Monday, February 6, 2017

What Kind of Jobs Will be Left after the Border Adjustment Tax is Implemented?

If Kevin Brady gets his way and we must endure the noxious Border Adjustment Tax, what will happen?  When the Brady vision becomes our life, will you and your relatives be able to get good jobs?

I think it's fair to say that not every American is qualified for a high tech job.  Just think about how easily you or your family members can fix your PC, deal with Comcast, adapt to the latest trend in social media.  Is it easy? And none of that qualifies you for a tech job.

Retail jobs are going to be laid to waste by the BAT.  One in four jobs in the U.S. is in Retail according to the National Retail Federation. Those jobs are open to all Americans and are a gateway to the Middle Class.  Given the dramatic negative impact of the BAT on Retail in this country, and the weakness across Retail generally, it is not a far throw to expect many of those jobs to go away. Retailers also have an incentive to automate to save labor costs.   It's a matter of survival, and besides, they face devastating competitive pressures. Consider this novel store:

There appears to be one person working in this store, making sandwiches.

And here's another store in San Francisco, a coffee shop, with no employees:

There actually is a guy there to make sure the robot doesn't break.  I suppose that counts.  As the WSJ puts it to the robot attendant, how does it feel to work for a robot?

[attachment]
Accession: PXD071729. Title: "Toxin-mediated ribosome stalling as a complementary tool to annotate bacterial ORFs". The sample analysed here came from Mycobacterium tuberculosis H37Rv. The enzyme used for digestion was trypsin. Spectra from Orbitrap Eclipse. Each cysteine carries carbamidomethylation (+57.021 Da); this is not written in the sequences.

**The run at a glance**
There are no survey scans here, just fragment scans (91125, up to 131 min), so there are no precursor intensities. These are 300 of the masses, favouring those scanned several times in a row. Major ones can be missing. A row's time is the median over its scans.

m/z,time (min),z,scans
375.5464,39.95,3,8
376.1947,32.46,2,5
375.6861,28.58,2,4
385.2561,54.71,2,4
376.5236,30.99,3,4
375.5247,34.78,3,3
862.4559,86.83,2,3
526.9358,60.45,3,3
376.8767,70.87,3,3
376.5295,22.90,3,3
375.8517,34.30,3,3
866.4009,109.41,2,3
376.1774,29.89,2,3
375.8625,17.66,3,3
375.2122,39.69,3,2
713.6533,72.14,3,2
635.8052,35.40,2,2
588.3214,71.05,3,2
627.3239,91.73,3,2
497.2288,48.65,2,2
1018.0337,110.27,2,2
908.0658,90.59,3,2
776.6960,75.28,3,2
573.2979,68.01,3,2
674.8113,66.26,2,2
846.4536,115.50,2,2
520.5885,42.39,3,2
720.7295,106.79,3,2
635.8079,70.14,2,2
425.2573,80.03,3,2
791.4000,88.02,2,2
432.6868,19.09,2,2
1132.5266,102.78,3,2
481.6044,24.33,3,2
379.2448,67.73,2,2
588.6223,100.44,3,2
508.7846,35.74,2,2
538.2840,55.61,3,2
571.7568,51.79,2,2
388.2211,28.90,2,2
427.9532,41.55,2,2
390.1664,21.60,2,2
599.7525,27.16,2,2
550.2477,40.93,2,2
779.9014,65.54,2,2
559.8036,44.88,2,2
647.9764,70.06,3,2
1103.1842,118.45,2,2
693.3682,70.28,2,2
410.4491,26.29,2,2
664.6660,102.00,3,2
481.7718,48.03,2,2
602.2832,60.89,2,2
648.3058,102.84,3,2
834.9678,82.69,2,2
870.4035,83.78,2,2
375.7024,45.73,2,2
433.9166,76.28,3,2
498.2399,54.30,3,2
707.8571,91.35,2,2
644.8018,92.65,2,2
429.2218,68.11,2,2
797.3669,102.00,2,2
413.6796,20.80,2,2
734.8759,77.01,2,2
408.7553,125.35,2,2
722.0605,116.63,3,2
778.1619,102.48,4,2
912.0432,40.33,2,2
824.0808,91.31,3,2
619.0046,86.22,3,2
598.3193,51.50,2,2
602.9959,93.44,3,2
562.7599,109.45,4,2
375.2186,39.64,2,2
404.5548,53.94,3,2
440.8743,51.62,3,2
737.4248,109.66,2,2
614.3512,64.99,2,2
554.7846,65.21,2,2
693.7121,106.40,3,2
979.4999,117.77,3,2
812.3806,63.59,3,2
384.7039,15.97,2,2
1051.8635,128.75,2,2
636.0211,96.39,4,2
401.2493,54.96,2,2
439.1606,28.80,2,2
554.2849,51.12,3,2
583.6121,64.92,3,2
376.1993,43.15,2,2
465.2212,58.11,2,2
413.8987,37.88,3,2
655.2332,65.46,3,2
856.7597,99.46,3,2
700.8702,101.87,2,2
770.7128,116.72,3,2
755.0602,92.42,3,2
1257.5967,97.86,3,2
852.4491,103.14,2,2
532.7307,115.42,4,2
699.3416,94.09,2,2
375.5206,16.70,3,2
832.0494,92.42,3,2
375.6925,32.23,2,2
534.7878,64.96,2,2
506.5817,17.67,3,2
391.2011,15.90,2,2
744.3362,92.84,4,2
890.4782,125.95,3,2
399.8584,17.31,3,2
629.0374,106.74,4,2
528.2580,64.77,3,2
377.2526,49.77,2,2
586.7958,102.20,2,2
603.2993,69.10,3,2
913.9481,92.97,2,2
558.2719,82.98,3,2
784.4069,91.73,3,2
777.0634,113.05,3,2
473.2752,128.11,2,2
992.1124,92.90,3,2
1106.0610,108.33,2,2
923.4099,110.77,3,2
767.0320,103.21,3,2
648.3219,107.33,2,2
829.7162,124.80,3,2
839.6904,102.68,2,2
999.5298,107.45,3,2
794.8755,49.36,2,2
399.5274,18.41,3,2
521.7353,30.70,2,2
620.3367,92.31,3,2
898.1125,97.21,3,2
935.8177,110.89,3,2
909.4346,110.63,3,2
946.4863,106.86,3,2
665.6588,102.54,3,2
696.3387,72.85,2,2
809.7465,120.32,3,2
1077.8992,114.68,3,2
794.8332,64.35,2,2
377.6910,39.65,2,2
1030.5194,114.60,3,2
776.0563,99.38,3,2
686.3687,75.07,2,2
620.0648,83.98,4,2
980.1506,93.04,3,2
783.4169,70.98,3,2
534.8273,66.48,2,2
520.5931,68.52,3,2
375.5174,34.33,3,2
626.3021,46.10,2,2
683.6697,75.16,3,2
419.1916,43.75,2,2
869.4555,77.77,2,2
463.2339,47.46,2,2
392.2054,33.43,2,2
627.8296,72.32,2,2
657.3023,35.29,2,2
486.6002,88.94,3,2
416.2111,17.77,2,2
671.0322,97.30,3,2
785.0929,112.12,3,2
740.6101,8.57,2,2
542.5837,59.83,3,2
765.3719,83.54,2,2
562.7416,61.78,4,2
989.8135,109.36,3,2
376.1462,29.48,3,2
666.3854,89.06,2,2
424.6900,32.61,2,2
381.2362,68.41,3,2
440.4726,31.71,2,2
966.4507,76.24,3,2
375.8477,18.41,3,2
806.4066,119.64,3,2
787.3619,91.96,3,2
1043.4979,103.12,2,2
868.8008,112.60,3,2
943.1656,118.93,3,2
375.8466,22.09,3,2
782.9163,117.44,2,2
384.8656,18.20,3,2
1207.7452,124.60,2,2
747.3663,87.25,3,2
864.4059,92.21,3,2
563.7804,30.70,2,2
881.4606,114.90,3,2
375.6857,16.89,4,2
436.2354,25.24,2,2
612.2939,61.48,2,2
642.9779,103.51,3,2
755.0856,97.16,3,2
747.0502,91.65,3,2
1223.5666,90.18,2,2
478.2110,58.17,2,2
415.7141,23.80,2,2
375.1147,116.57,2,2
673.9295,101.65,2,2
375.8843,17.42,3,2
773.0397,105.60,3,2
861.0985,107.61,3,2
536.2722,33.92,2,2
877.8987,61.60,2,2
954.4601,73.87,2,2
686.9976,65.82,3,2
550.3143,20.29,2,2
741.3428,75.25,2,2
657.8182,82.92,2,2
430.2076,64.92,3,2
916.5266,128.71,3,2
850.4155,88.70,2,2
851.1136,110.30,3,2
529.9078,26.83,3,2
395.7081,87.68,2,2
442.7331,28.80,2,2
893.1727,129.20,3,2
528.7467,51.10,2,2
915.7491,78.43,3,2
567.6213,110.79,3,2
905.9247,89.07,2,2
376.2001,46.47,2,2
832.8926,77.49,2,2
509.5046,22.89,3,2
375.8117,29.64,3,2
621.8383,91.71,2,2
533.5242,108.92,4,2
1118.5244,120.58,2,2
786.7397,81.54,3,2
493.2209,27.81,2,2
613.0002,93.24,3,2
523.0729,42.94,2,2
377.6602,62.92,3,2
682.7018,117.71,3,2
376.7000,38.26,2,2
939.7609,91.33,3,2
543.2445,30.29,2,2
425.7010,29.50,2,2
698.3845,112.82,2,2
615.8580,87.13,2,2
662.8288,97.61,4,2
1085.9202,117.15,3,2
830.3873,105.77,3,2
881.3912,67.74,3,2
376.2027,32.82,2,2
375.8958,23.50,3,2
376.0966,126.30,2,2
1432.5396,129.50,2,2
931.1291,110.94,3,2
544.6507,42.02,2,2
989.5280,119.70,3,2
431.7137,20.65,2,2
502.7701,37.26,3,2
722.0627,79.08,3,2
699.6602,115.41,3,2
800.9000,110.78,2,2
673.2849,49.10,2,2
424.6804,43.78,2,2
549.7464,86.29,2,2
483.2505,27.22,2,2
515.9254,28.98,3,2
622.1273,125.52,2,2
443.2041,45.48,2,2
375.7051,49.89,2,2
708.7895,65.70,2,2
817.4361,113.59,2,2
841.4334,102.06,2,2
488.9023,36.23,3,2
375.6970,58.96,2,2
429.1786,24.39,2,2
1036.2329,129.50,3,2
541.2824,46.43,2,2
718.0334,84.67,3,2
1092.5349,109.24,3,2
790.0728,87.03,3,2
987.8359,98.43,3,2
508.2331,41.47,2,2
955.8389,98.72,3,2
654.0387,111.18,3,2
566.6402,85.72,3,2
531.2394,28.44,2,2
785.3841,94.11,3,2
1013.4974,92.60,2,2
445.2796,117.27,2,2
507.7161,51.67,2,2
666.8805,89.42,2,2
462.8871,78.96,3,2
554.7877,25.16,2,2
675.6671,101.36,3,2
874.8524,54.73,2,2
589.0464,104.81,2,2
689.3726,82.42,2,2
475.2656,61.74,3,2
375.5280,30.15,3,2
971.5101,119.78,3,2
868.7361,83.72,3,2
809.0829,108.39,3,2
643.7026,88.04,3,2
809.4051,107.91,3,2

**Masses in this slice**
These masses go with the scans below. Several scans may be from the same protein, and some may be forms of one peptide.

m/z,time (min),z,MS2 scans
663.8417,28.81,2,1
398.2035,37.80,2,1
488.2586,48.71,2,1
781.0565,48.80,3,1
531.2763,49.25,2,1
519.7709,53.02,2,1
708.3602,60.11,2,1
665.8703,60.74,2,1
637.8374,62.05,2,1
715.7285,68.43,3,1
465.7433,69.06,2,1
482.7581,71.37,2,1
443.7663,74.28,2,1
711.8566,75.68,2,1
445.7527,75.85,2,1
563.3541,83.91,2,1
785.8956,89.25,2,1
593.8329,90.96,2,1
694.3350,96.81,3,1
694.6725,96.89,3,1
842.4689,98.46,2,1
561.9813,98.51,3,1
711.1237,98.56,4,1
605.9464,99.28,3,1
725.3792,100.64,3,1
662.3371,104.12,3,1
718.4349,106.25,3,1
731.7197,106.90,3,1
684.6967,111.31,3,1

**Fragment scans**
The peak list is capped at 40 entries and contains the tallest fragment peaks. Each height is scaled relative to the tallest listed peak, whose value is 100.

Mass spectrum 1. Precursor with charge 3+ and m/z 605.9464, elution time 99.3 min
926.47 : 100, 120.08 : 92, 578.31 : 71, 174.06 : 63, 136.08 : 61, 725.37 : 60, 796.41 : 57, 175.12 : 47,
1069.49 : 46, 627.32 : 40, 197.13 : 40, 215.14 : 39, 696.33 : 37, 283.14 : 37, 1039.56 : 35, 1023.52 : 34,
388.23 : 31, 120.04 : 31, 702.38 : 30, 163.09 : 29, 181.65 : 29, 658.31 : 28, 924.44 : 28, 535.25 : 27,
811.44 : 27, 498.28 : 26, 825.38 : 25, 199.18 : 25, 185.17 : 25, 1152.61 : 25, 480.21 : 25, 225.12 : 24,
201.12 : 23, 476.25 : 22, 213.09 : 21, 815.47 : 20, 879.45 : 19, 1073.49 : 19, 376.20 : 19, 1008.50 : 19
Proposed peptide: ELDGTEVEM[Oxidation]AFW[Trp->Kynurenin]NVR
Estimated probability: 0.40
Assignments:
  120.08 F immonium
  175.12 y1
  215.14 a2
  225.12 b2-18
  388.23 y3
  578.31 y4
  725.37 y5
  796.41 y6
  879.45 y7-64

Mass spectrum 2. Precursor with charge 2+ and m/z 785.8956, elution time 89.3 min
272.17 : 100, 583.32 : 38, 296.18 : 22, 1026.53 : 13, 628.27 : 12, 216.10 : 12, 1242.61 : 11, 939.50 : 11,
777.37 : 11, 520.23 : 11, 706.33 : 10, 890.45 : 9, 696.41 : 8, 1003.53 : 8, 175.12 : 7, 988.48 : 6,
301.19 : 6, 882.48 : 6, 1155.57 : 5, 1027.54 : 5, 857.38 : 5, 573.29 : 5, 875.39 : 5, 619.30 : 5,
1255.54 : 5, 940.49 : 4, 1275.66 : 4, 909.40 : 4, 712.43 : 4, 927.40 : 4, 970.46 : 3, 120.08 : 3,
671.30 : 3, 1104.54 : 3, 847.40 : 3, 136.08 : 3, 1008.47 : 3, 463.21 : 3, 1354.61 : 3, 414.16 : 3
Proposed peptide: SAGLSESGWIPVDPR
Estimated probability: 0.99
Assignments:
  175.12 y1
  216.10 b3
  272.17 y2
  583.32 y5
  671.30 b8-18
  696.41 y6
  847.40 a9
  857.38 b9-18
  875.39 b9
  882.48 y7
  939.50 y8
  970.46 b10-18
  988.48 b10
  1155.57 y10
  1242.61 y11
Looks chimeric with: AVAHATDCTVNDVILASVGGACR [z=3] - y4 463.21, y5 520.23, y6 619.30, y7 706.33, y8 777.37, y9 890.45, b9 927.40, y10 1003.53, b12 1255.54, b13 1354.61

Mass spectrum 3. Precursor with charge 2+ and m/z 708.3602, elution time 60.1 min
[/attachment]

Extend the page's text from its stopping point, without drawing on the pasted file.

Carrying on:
Good times.

And then there is the bounty of manufacturing jobs that Brady asserts he will bring back. And what are those jobs, exactly? The poster child for these jobs is car manufacturing.  Perhaps the politicians and economists have Henry Ford's assembly lines in mind but that's not realistic today. Again, a hyper-competitive market, several recessions and the march of technology have made manufacturing highly automated and efficient, and as a result, shop floor jobs are very technical and hard to get.

Consider this video of a Mercedes-Benz A Class assembly line.  It's more than 12 minutes long and pretty ,mesmerizing.  It's fun to watch and displays cool technology. Of course, the first human to appear on the assembly line is at the 7:09 point.  Don't worry, a human snaps the Mercedes logo onto the car.  That job can't be automated for some reason.

If we realistically assess the skills and educational background of the retail workers who will be fired as a result of industry weakness compounded by a terrible tax law, how likely is it that they will find work in the manufacturing sector?  Will manufacturers for some reason go backwards in time and create lots of labor intensive processes to employ these folks?  Or will they have to (HAVE TO) remain competitive on a cost basis, and instead, build factories that look like the Mercedes-Benz factory above?  I know what I think.

Perhaps we should ask Mr. Brady.  No doubt he'll become a job creator himself.  As a starting point, I hope he already needs more people to answer the phones . . . . if you catch my drift.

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